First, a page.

'There’s no compromise in Schiele, no pandering to the public taste'

Nude Self Portrait, 1910, by Egon Schiele (1890–1918), 17in by 103/4in, Albertina, Vienna, Austria. Bridgeman Images.

John Taylor says:
‘I first saw Schiele’s work at the Neue Galerie on the Upper East Side of Manhattan, together with work by his friend and mentor Gustav Klimt. There’s no compromise in Schiele, no pandering to the public taste. “Here I am,” he seems to say. “Take me or leave me.” My creative awakening as a musician took place in Birmingham in the late 1970s, where I was witness to the phenomenal power of the English punk-rock revolution. I saw the same dark power in Schiele. What angst! I see Schiele as the artist who introduced us to 20th-century man: complex and full of energy and ideas, not all of them wholesome.’

The musician and songwriter John Taylor is best known as the bass-guitarist of Duran Duran.

John McEwen comments:
‘To be an engine driver is probably no longer every boy’s dream as it was in Egon Schiele’s childhood. He never wanted to be one, although he could hardly have had more inducement. A grandfather had been an important railway builder. His father was a stationmaster at Tulln, on a mainline near Vienna. His uncle, also his godfather and, later, his guardian, was a railway engineer. His elder sister worked for the railways and married a railway executive.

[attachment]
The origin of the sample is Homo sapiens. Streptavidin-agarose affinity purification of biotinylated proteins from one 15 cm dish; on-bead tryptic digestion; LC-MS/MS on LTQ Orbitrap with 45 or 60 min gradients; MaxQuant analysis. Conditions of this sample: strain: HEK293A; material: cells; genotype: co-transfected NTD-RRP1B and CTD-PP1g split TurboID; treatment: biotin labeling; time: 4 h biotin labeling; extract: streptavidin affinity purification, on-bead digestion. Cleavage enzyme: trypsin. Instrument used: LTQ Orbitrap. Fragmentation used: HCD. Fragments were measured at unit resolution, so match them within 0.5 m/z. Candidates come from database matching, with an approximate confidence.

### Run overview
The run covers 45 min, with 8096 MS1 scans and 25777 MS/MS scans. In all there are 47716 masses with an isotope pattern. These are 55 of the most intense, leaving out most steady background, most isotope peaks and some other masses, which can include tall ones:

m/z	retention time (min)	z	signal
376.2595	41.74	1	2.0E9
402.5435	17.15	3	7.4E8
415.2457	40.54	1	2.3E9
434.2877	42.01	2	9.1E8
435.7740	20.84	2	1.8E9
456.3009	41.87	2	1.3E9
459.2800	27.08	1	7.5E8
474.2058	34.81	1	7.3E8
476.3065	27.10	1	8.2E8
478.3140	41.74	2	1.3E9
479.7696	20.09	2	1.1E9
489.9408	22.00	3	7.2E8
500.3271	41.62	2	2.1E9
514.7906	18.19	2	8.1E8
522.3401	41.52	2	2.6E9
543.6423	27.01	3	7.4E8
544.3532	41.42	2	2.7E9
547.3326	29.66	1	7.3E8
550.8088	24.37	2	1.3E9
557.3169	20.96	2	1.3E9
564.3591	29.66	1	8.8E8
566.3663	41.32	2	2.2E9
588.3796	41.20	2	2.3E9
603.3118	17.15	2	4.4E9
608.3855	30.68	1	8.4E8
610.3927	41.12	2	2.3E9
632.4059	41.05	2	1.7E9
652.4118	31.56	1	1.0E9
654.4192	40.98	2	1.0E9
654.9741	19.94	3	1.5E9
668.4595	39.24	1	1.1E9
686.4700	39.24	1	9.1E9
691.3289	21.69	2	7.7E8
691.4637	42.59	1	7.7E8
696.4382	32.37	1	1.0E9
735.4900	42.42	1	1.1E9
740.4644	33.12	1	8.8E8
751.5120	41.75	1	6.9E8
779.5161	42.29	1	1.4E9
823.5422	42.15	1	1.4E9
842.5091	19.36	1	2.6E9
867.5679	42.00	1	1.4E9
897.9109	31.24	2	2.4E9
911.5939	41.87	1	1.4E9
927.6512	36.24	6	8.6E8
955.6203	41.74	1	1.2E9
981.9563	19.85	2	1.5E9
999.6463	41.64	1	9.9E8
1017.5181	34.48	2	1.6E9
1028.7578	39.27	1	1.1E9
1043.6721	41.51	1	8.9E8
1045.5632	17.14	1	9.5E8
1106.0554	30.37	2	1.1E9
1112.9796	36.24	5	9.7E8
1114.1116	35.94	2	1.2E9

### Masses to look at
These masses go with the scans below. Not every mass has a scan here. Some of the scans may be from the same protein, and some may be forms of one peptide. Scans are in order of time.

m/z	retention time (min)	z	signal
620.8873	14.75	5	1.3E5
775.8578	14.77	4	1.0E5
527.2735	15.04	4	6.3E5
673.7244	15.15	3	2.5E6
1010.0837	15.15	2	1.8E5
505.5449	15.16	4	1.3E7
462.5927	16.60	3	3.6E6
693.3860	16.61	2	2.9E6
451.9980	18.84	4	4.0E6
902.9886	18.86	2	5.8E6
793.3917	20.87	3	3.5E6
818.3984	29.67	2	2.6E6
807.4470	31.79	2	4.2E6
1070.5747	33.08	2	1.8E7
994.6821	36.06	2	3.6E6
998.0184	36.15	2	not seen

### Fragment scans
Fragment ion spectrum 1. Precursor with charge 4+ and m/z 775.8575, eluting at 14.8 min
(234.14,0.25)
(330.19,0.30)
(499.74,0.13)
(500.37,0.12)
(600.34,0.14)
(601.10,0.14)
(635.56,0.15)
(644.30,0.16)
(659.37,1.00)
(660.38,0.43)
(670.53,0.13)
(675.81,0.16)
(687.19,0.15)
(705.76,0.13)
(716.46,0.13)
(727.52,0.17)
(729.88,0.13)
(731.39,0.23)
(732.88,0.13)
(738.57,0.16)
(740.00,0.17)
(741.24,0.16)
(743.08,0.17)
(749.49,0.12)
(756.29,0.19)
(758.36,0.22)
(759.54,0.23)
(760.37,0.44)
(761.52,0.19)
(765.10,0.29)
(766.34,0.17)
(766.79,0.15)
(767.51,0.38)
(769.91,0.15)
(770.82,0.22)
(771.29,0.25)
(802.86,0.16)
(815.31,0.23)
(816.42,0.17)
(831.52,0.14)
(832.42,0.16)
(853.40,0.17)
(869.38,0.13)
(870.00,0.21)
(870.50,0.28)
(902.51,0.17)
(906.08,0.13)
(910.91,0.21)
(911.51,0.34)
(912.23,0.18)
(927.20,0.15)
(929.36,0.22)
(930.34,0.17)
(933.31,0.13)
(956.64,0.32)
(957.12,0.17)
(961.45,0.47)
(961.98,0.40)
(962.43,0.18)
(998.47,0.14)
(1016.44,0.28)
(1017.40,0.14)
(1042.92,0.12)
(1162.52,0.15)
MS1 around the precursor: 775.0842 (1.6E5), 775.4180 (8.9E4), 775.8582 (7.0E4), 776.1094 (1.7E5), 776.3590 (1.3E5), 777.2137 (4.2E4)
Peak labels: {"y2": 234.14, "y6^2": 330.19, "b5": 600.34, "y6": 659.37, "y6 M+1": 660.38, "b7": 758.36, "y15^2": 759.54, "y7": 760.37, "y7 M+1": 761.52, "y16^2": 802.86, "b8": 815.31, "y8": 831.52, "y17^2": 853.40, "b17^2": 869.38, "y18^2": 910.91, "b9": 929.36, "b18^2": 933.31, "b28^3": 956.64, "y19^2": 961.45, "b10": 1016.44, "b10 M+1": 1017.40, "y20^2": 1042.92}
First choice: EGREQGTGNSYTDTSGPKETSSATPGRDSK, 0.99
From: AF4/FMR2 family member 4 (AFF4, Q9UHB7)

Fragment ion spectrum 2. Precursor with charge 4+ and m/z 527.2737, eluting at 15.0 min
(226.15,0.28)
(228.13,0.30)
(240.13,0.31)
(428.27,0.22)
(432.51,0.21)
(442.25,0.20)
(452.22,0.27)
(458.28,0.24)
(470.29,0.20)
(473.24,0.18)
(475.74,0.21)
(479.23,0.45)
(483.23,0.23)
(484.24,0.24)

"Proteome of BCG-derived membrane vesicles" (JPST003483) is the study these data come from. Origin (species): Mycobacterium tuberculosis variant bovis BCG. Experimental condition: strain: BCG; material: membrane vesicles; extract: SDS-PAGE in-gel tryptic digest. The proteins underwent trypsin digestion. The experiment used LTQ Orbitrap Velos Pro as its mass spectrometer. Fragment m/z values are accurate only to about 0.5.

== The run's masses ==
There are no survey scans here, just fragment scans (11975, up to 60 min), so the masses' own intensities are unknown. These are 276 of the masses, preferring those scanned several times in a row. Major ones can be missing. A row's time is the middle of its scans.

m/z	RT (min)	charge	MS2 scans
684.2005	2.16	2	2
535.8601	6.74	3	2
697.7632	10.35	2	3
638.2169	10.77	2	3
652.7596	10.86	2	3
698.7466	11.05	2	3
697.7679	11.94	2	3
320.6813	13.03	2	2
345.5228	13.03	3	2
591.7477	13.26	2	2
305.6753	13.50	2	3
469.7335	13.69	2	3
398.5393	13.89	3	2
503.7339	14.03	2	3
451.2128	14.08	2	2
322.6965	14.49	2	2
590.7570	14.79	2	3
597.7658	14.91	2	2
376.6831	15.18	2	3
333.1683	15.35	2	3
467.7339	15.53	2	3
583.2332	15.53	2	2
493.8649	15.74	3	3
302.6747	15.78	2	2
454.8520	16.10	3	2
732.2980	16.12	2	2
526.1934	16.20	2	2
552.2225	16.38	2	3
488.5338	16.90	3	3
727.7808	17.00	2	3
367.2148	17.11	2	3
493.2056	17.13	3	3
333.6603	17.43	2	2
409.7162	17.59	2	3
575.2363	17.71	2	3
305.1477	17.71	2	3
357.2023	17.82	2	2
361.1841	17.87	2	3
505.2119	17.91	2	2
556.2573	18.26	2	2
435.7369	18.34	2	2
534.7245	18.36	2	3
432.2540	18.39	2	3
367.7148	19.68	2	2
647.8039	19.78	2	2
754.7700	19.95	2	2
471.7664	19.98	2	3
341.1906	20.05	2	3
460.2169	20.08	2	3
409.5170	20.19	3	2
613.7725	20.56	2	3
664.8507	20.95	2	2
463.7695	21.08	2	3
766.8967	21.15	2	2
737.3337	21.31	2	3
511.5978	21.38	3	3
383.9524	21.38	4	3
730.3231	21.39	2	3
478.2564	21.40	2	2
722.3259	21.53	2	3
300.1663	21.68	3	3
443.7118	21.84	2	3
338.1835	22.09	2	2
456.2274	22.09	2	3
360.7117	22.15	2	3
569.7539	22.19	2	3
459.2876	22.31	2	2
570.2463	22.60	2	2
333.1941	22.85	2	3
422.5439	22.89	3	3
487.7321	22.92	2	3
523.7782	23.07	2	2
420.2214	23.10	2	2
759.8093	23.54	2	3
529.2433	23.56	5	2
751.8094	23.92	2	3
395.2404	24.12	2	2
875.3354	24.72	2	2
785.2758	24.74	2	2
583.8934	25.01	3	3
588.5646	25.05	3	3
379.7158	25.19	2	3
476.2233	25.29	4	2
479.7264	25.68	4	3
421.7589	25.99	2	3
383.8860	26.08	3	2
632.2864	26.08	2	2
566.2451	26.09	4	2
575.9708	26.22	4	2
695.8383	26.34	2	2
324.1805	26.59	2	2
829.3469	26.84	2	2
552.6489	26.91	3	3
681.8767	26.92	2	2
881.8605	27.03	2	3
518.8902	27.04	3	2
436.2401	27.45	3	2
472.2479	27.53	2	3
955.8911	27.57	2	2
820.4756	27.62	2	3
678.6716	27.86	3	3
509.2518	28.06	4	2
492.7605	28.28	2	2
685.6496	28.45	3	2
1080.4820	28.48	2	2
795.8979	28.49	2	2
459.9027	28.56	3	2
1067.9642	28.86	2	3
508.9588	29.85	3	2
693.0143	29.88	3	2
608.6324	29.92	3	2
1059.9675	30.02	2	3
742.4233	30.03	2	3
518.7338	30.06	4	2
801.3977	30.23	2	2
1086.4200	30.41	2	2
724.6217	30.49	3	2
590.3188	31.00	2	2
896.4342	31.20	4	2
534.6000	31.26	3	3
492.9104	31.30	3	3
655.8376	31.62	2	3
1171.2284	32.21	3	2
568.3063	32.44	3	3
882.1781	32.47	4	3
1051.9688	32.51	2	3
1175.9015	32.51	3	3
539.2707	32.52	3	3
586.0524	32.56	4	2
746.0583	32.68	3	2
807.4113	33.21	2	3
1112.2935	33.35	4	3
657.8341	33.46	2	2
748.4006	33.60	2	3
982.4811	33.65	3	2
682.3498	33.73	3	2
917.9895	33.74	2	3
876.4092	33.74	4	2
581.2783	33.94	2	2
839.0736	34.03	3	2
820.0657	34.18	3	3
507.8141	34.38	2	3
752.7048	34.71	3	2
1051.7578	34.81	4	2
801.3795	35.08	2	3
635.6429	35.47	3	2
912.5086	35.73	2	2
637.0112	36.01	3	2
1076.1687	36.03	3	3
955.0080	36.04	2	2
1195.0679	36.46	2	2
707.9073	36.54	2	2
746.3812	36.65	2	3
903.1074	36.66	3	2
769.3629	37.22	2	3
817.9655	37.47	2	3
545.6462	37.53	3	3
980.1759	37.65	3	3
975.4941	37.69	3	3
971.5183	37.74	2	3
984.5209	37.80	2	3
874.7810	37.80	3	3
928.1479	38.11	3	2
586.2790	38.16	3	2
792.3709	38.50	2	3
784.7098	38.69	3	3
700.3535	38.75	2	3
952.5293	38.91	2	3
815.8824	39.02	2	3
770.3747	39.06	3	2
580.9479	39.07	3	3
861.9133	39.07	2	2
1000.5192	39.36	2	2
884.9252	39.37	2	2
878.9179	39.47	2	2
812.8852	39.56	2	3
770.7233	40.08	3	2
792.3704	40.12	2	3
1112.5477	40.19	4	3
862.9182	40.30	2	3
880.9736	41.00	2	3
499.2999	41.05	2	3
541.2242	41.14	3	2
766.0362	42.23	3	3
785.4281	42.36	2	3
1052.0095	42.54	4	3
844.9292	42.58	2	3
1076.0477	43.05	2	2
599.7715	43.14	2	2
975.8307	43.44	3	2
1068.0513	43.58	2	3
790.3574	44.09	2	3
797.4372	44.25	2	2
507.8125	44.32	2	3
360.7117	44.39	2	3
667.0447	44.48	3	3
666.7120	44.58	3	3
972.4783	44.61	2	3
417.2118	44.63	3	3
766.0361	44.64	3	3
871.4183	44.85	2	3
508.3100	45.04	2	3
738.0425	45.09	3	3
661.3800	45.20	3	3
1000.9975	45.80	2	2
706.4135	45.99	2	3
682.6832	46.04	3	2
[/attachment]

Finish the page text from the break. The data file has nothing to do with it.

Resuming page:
Schiele’s earliest surviving drawings, dating from when he was seven, are of trains. They show a remarkably precocious eye for accuracy and detail. But it was drawing, rather than the railway, that was his obsession from even before his second birthday. The art critic Arthur Roessler, his friend, mentor and biographer, wrote: ‘The feeling of loneliness, for him a loneliness that was totally chilling, was in him from childhood onwards.’

At 15, this chilling isolation was compounded by the premature death of his father. Schiele was devastated: ‘I don’t know whether there’s anyone at all who remembers my noble father with such sadness. I don’t know who is able to understand why I visit those places where my father used to be and where I can feel the pain.’ He resented his mother for what he considered her neglect of his father’s memory. As that rare English historian of Teutonic art Frank Whitford, who died recently, wrote in a later biography (Thames & Hudson, 1981), in Schiele’s often harrowing portraits ‘we are never allowed to forget… the skeleton beneath’.

‘Egon Schiele: The Radical Nude’ is at The Courtauld Gallery, London WC2, from October 23 to January 18, 2015 (020–7848 2526; www.courtauld.ac.uk)

THis article was first published in Country Life, July 9, 2014